Safe mobility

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dc.contributor.author El Mendelek, Maria
dc.date.accessioned 2022-10-24T10:59:57Z
dc.date.available 2022-10-24T10:59:57Z
dc.date.copyright 2022 en_US
dc.date.issued 2022-07-15
dc.identifier.uri http://hdl.handle.net/10725/14119
dc.description.abstract Transportation safety continues to be an important issue that we face daily as it results in enormous losses to human life and to the economy. This research targets safe mobility at intersections in an urban setting by analyzing drivers’ behavior at the stop bar during the red-light phases. The latter analysis focuses on drivers’ psychological and demographic attributes. Drivers are exposed to various scenarios and triggers using a state-of-the-art driving simulator. Three main scenarios are utilized to test drivers’ responses, which include pedestrians crossing the crosswalk, police enforcement personnel and adjacent driver encroaching on the stop bar promoting the imitation behavior. A survey assessing demographics and individual traits such as impulsivity, impatience, mindfulness and driving rituals is used to complement the driving simulator experience for a total of 178 participants. Real life observations and monitoring at intersections are conducted to confirm drivers’ behaviors with respect to stopping at the stop bar in the presence of various triggers. Younger males with a history of at least one severe accident are more likely to be exhibit aggressive behavior such as speeding and committing violations. Participants scoring high on the Attitudes Towards Traffic Safety and Driving Behavior Survey scales are safer drivers who show more concern about traffic laws. High scores on mindfulness and agreeableness (Big Five Personality Inventory) are associated with less violations whereas extraversion and neuroticism are linked with impulsivity and frustration thus leading to higher acceleration rates and speeding. Symptoms of depression reduce a person’s capacity to maintain attention. Thus, it is highly effective to enhance mindfulness and stress management in addition to driving risk-awareness and focus on improving the existing driving education system. en_US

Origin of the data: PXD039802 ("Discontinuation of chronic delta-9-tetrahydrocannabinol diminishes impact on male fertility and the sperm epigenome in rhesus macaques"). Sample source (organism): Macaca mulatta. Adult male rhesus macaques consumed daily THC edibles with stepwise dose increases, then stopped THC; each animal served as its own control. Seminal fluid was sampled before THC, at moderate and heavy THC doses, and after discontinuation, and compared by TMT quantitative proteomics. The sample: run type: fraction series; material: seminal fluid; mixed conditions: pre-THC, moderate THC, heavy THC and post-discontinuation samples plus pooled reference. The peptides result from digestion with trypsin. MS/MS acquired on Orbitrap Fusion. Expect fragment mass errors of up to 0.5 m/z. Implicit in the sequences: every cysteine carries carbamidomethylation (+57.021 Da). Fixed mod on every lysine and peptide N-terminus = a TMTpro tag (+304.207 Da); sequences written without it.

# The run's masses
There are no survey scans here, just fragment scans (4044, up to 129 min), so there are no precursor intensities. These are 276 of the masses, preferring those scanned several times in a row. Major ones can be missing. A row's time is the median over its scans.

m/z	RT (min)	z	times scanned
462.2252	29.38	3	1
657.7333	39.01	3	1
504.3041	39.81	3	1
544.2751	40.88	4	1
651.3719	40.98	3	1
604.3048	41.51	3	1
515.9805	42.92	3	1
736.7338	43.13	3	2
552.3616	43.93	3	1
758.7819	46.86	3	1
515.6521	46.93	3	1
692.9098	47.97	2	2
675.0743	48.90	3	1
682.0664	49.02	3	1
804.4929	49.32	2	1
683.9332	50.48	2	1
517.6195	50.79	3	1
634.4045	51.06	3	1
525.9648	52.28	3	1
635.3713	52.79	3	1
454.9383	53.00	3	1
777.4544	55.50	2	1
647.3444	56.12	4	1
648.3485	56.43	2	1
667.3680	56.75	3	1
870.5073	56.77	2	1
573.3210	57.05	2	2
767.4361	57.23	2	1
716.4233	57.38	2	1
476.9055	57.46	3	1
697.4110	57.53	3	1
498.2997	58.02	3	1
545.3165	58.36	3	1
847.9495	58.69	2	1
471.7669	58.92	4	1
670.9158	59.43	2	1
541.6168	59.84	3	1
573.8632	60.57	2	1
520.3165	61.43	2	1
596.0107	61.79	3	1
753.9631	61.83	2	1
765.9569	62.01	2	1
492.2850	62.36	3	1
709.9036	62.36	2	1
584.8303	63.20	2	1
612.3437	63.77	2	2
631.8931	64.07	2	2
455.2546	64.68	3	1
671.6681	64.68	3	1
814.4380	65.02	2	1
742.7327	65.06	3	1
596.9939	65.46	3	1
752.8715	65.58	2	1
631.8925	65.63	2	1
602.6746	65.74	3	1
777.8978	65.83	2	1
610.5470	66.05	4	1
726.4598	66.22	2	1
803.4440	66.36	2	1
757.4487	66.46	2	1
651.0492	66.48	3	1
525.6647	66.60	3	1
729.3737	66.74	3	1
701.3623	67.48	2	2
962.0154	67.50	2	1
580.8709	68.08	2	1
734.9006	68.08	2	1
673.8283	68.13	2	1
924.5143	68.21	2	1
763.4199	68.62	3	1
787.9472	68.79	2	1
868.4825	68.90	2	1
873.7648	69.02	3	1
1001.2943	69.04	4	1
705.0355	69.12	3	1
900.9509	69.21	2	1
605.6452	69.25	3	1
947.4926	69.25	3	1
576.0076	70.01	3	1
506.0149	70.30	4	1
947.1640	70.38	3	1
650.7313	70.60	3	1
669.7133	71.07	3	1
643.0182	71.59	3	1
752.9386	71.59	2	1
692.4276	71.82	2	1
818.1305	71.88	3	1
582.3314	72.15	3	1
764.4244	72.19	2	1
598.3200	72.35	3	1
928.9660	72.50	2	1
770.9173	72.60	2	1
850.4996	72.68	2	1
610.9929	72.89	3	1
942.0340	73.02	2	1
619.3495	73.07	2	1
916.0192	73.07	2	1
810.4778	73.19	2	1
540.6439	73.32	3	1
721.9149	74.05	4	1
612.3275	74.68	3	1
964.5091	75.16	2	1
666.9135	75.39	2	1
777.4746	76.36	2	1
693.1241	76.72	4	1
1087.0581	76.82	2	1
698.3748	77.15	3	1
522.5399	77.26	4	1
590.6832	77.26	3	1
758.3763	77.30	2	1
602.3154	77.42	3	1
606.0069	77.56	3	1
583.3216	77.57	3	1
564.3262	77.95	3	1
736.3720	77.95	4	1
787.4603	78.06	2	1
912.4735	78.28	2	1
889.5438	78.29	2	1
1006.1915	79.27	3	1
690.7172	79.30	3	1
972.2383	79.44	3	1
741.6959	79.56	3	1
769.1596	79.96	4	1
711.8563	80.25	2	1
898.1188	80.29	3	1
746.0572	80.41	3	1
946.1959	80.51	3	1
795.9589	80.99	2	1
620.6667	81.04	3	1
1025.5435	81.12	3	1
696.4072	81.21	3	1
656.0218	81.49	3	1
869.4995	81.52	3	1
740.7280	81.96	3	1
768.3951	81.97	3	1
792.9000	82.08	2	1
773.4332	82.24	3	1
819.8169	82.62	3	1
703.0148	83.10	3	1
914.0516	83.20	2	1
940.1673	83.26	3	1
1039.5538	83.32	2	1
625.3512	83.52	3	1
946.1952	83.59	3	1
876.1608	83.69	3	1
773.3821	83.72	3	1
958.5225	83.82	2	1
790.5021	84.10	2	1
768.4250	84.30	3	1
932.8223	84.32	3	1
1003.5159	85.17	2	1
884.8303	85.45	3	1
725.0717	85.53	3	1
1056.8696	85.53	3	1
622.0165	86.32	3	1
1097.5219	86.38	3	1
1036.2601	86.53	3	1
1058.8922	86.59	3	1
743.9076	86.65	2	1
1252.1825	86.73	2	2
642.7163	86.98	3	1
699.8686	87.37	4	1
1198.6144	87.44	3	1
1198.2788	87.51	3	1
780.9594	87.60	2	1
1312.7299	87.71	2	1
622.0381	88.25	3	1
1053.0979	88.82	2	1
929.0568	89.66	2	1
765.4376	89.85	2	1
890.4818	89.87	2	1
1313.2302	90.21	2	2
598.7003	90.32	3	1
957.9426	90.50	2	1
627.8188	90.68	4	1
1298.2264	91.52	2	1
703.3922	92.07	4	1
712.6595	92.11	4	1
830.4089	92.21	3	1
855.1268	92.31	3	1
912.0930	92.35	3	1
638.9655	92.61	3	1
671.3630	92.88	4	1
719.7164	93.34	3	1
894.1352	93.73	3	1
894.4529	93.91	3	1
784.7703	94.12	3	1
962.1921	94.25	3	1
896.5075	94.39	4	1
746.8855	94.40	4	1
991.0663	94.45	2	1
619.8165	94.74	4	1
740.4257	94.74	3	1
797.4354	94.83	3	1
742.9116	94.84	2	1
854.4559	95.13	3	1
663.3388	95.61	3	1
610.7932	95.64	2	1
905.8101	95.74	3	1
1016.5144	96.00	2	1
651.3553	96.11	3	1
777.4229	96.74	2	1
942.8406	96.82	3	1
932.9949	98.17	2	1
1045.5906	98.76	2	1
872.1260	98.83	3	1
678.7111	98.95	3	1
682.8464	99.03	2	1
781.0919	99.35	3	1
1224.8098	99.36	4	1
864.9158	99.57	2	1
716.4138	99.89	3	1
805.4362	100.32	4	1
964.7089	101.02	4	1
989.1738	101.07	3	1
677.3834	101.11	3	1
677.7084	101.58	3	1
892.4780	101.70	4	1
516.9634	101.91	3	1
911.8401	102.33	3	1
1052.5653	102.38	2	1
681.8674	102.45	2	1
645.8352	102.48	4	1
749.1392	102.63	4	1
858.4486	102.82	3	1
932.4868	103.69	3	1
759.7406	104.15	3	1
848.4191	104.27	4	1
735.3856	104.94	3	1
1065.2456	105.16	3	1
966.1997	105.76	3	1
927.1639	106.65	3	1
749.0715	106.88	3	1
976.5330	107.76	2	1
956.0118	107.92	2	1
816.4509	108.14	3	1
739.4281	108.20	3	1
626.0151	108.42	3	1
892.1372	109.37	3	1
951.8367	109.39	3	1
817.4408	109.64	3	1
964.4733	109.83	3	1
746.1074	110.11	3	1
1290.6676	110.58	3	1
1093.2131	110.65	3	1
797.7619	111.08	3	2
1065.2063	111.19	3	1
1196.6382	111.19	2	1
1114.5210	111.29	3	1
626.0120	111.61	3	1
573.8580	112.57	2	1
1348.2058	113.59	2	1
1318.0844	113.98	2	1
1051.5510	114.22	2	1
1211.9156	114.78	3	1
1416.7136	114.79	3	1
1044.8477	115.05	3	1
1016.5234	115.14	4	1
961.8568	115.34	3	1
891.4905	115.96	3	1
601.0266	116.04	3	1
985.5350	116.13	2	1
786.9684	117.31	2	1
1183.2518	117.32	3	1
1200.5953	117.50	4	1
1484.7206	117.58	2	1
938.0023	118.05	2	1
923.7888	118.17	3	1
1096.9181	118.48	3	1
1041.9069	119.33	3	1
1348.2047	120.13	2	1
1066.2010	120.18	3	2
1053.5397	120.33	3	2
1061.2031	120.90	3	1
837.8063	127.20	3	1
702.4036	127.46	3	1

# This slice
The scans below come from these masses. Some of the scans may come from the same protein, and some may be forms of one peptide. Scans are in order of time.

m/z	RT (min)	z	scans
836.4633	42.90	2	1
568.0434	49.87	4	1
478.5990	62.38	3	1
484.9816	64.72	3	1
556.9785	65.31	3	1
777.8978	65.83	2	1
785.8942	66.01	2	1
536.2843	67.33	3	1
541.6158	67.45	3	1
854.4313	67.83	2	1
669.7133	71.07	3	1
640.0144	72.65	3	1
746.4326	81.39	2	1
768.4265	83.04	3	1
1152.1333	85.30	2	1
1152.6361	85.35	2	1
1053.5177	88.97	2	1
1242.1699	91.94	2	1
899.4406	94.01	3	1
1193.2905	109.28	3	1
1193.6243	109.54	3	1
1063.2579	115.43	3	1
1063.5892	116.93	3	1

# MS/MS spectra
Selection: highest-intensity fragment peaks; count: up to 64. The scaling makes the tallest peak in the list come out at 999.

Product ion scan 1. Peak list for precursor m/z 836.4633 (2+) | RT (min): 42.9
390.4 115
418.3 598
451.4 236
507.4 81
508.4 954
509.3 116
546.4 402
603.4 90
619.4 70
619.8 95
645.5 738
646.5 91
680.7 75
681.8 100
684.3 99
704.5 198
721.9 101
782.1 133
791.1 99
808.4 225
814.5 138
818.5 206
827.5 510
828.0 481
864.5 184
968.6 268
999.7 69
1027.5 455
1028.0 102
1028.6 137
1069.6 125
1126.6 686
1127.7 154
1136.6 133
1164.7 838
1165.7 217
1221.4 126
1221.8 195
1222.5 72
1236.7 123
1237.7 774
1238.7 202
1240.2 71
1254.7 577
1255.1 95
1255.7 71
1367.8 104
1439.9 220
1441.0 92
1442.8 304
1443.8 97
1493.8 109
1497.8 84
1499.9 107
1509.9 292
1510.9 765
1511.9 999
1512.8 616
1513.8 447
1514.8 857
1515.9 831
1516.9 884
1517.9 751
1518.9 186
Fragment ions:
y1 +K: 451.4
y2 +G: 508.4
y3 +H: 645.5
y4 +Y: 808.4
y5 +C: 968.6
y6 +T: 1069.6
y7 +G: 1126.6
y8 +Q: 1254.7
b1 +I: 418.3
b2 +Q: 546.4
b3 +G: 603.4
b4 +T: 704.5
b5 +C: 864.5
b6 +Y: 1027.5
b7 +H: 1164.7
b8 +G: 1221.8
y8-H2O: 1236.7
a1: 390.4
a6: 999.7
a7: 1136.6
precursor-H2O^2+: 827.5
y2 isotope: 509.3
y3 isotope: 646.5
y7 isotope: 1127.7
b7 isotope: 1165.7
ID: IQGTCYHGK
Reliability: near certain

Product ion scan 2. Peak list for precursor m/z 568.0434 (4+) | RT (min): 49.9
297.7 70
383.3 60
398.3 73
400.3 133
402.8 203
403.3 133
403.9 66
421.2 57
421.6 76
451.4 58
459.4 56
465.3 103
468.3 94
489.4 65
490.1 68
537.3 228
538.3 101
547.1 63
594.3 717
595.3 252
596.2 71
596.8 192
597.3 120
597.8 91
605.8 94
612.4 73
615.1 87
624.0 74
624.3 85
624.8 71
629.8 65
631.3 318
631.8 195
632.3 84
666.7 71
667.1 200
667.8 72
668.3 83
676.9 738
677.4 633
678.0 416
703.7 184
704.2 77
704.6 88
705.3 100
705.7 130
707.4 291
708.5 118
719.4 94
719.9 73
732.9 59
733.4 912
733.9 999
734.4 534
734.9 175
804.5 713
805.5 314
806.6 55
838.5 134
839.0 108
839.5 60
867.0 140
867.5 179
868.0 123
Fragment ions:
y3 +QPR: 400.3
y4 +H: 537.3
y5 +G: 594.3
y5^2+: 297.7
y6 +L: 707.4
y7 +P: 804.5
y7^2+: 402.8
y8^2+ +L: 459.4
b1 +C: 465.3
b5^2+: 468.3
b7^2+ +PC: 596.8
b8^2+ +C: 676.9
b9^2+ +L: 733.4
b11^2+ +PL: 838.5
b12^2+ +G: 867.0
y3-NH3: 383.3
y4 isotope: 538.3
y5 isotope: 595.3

dc.language.iso en en_US
dc.subject Transportation -- Safety measures en_US
dc.subject Traffic safety en_US
dc.subject Automobile drivers -- Behavior -- Evaluation en_US
dc.subject Automobile drivers -- Psychology en_US
dc.subject Lebanese American University -- Dissertations en_US
dc.subject Dissertations, Academic en_US
dc.title Safe mobility en_US
dc.type Thesis en_US
dc.title.subtitle Analysis of drivers’ behavior at the stop bar of signalized intersections using mixed-effects modeling en_US
dc.term.submitted Summer en_US
dc.author.degree MS in Civil And Environmental Engineering en_US
dc.author.school SOE en_US
dc.author.idnumber 201603833 en_US
dc.author.commembers El Khoury, Myriam
dc.author.commembers Nassar, Elma
dc.author.department Civil Engineering en_US
dc.description.physdesc 1 online resource (xiii, 101 leaves): ill. (some col.) en_US
dc.author.advisor Khoury, John
dc.keywords Transportation safety en_US
dc.keywords Driving behavior en_US
dc.keywords Driving simulator en_US
dc.keywords Pedestrians en_US
dc.keywords Police enforcement en_US
dc.keywords Imitation behavior en_US
dc.keywords Signalized intersections en_US
dc.keywords Personality traits en_US
dc.description.bibliographiccitations Includes bibliographical references (leaves 75-82) en_US
dc.identifier.doi https://doi.org/10.26756/th.2022.449
dc.identifier.tou http://libraries.lau.edu.lb/research/laur/terms-of-use/thesis.php en_US
dc.publisher.institution Lebanese American University en_US
dc.author.affiliation Lebanese American University en_US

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